Back in the day before there were suburbs and exburbs people grew up in neighboorhoods. Small villages really –bound by a shared culture, a common relgion and similar economic circumtstances. I grew up in one such neighborhood, an Italian neighborhood and raised my family there until the 1980s.
My grandchildren cannot imagine this life. A life of being able to walk to a local butcher, baker or dry goods store. Nor do they roam the streets freely under the watchful eyes of neighbors and all of the “bella mamas” that supervised dozens of children, most of them not their own.
“Be home when the street lights come on,” was a common cry as kids pushed open screen doors after supper bounding into warm, lightnening bug-filled evenings.
But my stories start way before the birth of my seven children. They start long before I was born in this Italian neighborhood in any city-USA. They started in the early 1900s with the immigration of the Italians – boatloads from Southern Italy, stopping by way of Ellis Island and continuing on to states like New York, Connecticut, and Pennsylvania before finally stopping in Cleveland, Ohio. I’d like to share some of these stories with you.
We weren’t alone in this migration, at least in our little neighborhood, we had a intrepid families who mixed and mingled with us. There were a few Germans, Romanians and lots of Irish. And they were all Catholic.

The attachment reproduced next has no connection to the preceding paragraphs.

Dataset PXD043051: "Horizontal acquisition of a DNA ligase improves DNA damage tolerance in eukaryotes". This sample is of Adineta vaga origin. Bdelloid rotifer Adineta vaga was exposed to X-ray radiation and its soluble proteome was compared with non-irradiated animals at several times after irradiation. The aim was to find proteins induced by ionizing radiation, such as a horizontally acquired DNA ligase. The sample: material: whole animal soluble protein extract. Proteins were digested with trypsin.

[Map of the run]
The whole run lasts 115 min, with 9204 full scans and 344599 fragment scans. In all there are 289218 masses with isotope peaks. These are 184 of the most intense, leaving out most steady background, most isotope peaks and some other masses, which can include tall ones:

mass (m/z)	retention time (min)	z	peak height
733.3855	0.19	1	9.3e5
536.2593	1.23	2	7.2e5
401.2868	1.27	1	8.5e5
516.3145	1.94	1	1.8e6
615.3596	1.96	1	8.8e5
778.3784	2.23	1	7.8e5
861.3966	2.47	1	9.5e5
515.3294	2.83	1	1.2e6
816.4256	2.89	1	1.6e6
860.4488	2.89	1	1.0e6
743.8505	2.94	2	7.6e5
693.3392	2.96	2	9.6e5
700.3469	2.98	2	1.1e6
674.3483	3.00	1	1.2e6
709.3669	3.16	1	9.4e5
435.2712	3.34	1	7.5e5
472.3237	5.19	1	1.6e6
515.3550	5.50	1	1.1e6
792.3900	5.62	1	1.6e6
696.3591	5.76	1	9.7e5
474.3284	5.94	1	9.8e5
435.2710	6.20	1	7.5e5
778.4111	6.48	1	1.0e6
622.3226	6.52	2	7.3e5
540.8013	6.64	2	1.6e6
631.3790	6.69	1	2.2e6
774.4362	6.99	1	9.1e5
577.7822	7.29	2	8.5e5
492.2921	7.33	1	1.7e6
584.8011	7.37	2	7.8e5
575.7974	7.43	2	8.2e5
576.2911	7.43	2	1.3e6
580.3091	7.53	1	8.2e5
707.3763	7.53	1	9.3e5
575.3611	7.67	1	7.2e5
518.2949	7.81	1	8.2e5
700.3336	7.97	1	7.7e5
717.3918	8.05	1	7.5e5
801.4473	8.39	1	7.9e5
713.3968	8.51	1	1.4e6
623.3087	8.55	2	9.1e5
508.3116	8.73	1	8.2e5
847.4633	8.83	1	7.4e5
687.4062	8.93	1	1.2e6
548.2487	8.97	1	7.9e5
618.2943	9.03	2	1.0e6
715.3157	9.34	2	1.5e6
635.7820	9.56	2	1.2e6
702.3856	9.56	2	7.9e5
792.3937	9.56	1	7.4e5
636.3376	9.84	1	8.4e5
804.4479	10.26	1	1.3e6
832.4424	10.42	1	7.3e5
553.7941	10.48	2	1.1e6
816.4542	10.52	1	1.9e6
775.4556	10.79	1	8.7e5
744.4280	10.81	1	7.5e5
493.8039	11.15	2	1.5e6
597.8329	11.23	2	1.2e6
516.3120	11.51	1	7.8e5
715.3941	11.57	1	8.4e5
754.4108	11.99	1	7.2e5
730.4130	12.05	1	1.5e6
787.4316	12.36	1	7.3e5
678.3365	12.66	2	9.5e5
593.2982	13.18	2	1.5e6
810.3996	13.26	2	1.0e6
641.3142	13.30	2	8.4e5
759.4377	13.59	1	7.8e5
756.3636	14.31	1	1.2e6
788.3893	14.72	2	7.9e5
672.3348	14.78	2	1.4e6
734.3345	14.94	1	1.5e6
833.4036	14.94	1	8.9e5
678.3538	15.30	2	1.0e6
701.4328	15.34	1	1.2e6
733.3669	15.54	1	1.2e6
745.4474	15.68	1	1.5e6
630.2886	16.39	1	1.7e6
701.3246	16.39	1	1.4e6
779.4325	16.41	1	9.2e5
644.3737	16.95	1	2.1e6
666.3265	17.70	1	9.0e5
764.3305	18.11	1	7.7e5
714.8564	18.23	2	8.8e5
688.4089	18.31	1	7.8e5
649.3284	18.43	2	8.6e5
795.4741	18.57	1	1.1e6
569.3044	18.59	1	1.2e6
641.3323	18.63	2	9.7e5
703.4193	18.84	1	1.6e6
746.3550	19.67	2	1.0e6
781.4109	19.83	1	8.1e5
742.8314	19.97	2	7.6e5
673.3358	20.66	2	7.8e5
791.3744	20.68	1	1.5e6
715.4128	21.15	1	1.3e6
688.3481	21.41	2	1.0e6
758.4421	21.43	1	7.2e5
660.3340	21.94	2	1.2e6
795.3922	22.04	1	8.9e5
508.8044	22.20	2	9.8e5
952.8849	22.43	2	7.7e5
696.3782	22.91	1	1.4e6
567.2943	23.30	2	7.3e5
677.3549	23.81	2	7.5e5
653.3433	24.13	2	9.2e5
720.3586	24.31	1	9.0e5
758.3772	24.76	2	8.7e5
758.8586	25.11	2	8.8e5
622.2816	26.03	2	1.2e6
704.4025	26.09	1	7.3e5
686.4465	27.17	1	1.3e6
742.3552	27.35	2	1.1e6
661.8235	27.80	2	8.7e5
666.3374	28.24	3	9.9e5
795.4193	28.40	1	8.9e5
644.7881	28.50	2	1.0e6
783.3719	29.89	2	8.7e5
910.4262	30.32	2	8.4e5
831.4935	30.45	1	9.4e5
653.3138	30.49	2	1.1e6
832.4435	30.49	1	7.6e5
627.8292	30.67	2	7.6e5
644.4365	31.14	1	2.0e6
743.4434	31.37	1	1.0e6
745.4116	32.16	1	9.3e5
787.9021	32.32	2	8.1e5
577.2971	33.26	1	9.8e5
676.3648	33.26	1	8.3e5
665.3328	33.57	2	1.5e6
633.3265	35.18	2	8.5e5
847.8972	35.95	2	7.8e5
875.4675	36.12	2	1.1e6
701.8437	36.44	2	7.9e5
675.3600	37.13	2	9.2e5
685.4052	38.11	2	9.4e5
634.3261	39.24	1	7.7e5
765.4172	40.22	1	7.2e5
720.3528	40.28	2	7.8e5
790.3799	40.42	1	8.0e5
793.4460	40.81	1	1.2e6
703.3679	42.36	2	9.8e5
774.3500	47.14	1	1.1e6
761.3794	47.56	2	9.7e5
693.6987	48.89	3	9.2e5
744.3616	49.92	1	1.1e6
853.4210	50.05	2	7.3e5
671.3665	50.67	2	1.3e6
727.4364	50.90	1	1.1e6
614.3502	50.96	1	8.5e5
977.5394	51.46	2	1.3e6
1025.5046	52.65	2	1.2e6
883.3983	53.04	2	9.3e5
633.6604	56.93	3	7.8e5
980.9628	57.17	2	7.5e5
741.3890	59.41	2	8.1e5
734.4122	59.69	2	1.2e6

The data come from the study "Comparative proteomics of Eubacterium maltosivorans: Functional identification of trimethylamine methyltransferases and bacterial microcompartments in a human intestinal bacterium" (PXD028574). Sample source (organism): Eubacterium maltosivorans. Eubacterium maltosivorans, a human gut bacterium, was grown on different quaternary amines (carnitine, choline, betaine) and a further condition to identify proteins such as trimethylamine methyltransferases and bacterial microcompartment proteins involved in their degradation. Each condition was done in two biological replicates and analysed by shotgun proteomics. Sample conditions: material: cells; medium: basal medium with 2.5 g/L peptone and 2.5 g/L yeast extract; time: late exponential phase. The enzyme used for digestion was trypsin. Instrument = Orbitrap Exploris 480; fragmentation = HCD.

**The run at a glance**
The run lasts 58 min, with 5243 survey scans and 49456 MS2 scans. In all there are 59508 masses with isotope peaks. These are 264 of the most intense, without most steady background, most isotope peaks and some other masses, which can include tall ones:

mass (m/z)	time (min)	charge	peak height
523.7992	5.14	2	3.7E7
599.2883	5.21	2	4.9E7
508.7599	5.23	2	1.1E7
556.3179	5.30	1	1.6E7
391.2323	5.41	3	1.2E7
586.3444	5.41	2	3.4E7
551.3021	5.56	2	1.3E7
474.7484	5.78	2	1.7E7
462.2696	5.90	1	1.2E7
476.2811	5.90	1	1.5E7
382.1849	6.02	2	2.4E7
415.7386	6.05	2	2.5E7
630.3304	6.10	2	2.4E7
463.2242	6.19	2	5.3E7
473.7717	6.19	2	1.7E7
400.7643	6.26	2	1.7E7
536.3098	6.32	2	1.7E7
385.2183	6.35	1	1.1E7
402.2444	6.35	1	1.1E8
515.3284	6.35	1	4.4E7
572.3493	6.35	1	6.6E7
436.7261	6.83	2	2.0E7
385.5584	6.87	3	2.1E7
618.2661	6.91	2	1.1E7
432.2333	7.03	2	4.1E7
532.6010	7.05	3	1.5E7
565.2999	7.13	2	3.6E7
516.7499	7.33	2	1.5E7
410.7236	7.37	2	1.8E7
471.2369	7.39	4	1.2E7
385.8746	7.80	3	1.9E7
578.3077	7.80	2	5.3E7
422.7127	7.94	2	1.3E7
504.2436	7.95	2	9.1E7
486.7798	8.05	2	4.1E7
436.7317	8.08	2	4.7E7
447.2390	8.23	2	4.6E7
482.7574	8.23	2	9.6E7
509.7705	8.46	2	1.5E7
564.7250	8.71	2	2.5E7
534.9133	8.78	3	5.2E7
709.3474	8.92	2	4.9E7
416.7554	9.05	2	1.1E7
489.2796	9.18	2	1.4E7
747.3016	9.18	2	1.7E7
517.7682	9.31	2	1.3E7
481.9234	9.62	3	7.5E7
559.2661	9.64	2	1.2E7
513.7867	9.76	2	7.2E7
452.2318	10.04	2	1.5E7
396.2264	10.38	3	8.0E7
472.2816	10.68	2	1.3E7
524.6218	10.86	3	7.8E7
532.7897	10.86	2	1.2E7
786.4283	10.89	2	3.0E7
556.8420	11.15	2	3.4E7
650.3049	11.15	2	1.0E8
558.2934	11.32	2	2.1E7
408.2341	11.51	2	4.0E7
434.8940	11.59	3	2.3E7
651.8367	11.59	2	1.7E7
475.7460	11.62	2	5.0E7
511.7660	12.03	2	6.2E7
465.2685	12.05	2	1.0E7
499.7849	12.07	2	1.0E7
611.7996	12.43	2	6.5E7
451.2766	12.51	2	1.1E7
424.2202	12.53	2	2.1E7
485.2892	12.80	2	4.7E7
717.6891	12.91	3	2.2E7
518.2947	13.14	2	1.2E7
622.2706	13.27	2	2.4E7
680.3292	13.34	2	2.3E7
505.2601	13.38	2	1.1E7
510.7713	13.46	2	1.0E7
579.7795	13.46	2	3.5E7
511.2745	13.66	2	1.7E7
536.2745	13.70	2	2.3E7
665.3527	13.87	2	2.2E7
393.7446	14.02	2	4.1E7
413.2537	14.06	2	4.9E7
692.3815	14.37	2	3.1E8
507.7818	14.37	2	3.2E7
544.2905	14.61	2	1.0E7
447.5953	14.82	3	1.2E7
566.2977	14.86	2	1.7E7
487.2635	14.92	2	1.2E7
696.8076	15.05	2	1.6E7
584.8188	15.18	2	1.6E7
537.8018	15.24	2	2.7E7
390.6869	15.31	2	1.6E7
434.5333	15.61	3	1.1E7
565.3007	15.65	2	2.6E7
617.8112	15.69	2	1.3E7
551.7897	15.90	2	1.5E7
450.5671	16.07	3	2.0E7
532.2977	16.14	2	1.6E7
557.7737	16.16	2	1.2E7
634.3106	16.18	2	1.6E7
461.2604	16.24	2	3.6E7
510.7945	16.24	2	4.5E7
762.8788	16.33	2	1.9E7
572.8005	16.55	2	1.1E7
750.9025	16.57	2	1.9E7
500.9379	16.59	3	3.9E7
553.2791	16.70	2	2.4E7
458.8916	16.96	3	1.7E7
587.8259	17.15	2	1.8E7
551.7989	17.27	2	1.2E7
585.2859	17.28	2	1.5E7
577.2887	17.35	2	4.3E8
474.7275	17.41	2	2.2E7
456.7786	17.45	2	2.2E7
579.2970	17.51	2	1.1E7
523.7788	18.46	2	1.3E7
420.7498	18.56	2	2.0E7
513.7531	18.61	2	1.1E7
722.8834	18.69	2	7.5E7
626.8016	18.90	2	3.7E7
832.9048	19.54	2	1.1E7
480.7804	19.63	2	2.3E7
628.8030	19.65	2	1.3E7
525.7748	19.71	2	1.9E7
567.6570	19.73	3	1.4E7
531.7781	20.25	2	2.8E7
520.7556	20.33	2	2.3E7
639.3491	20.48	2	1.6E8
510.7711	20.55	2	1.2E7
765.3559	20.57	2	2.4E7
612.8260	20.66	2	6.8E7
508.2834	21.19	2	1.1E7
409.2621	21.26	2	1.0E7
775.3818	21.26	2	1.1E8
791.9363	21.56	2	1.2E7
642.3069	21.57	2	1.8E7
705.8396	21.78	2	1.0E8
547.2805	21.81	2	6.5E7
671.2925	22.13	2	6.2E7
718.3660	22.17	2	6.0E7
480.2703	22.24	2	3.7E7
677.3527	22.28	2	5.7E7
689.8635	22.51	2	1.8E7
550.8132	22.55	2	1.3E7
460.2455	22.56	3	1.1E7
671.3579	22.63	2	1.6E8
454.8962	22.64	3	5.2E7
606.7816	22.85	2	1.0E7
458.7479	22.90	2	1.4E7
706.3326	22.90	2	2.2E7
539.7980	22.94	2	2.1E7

Mixed marriages had more to do with marrying outside of your culture than your relgion. Back in 1959 mine was one of the few mixed marriages at the time. My husband was Irish. And my mother, always a practical woman, noted with approval that the combination made the most beautiful babies. But then she was slightly biased. But I’m getting ahead of myself.
I had a difficult time naming this blog because there’s so much to tell. I used to tell my kids that there are 8 million stories in this neighborhood – I think that line comes from a TV show.
At first I thought maybe, Tall Tales From An Italian Neighborhood. But then I thought, whodda believed them? You would have had to live there to know for sure.
Instead I decided to focus on, and pay tribute to what I call the Bella Mamas, all of those long suffering Italian mothers who – no matter what always stood behind their children. No matter what.
And so these are the stories of my Bella Mama, let’s call her Vincenza, and her three children, me (Louisa) and my older brothers Carmen and Tony and a small army of other neighborhood kids.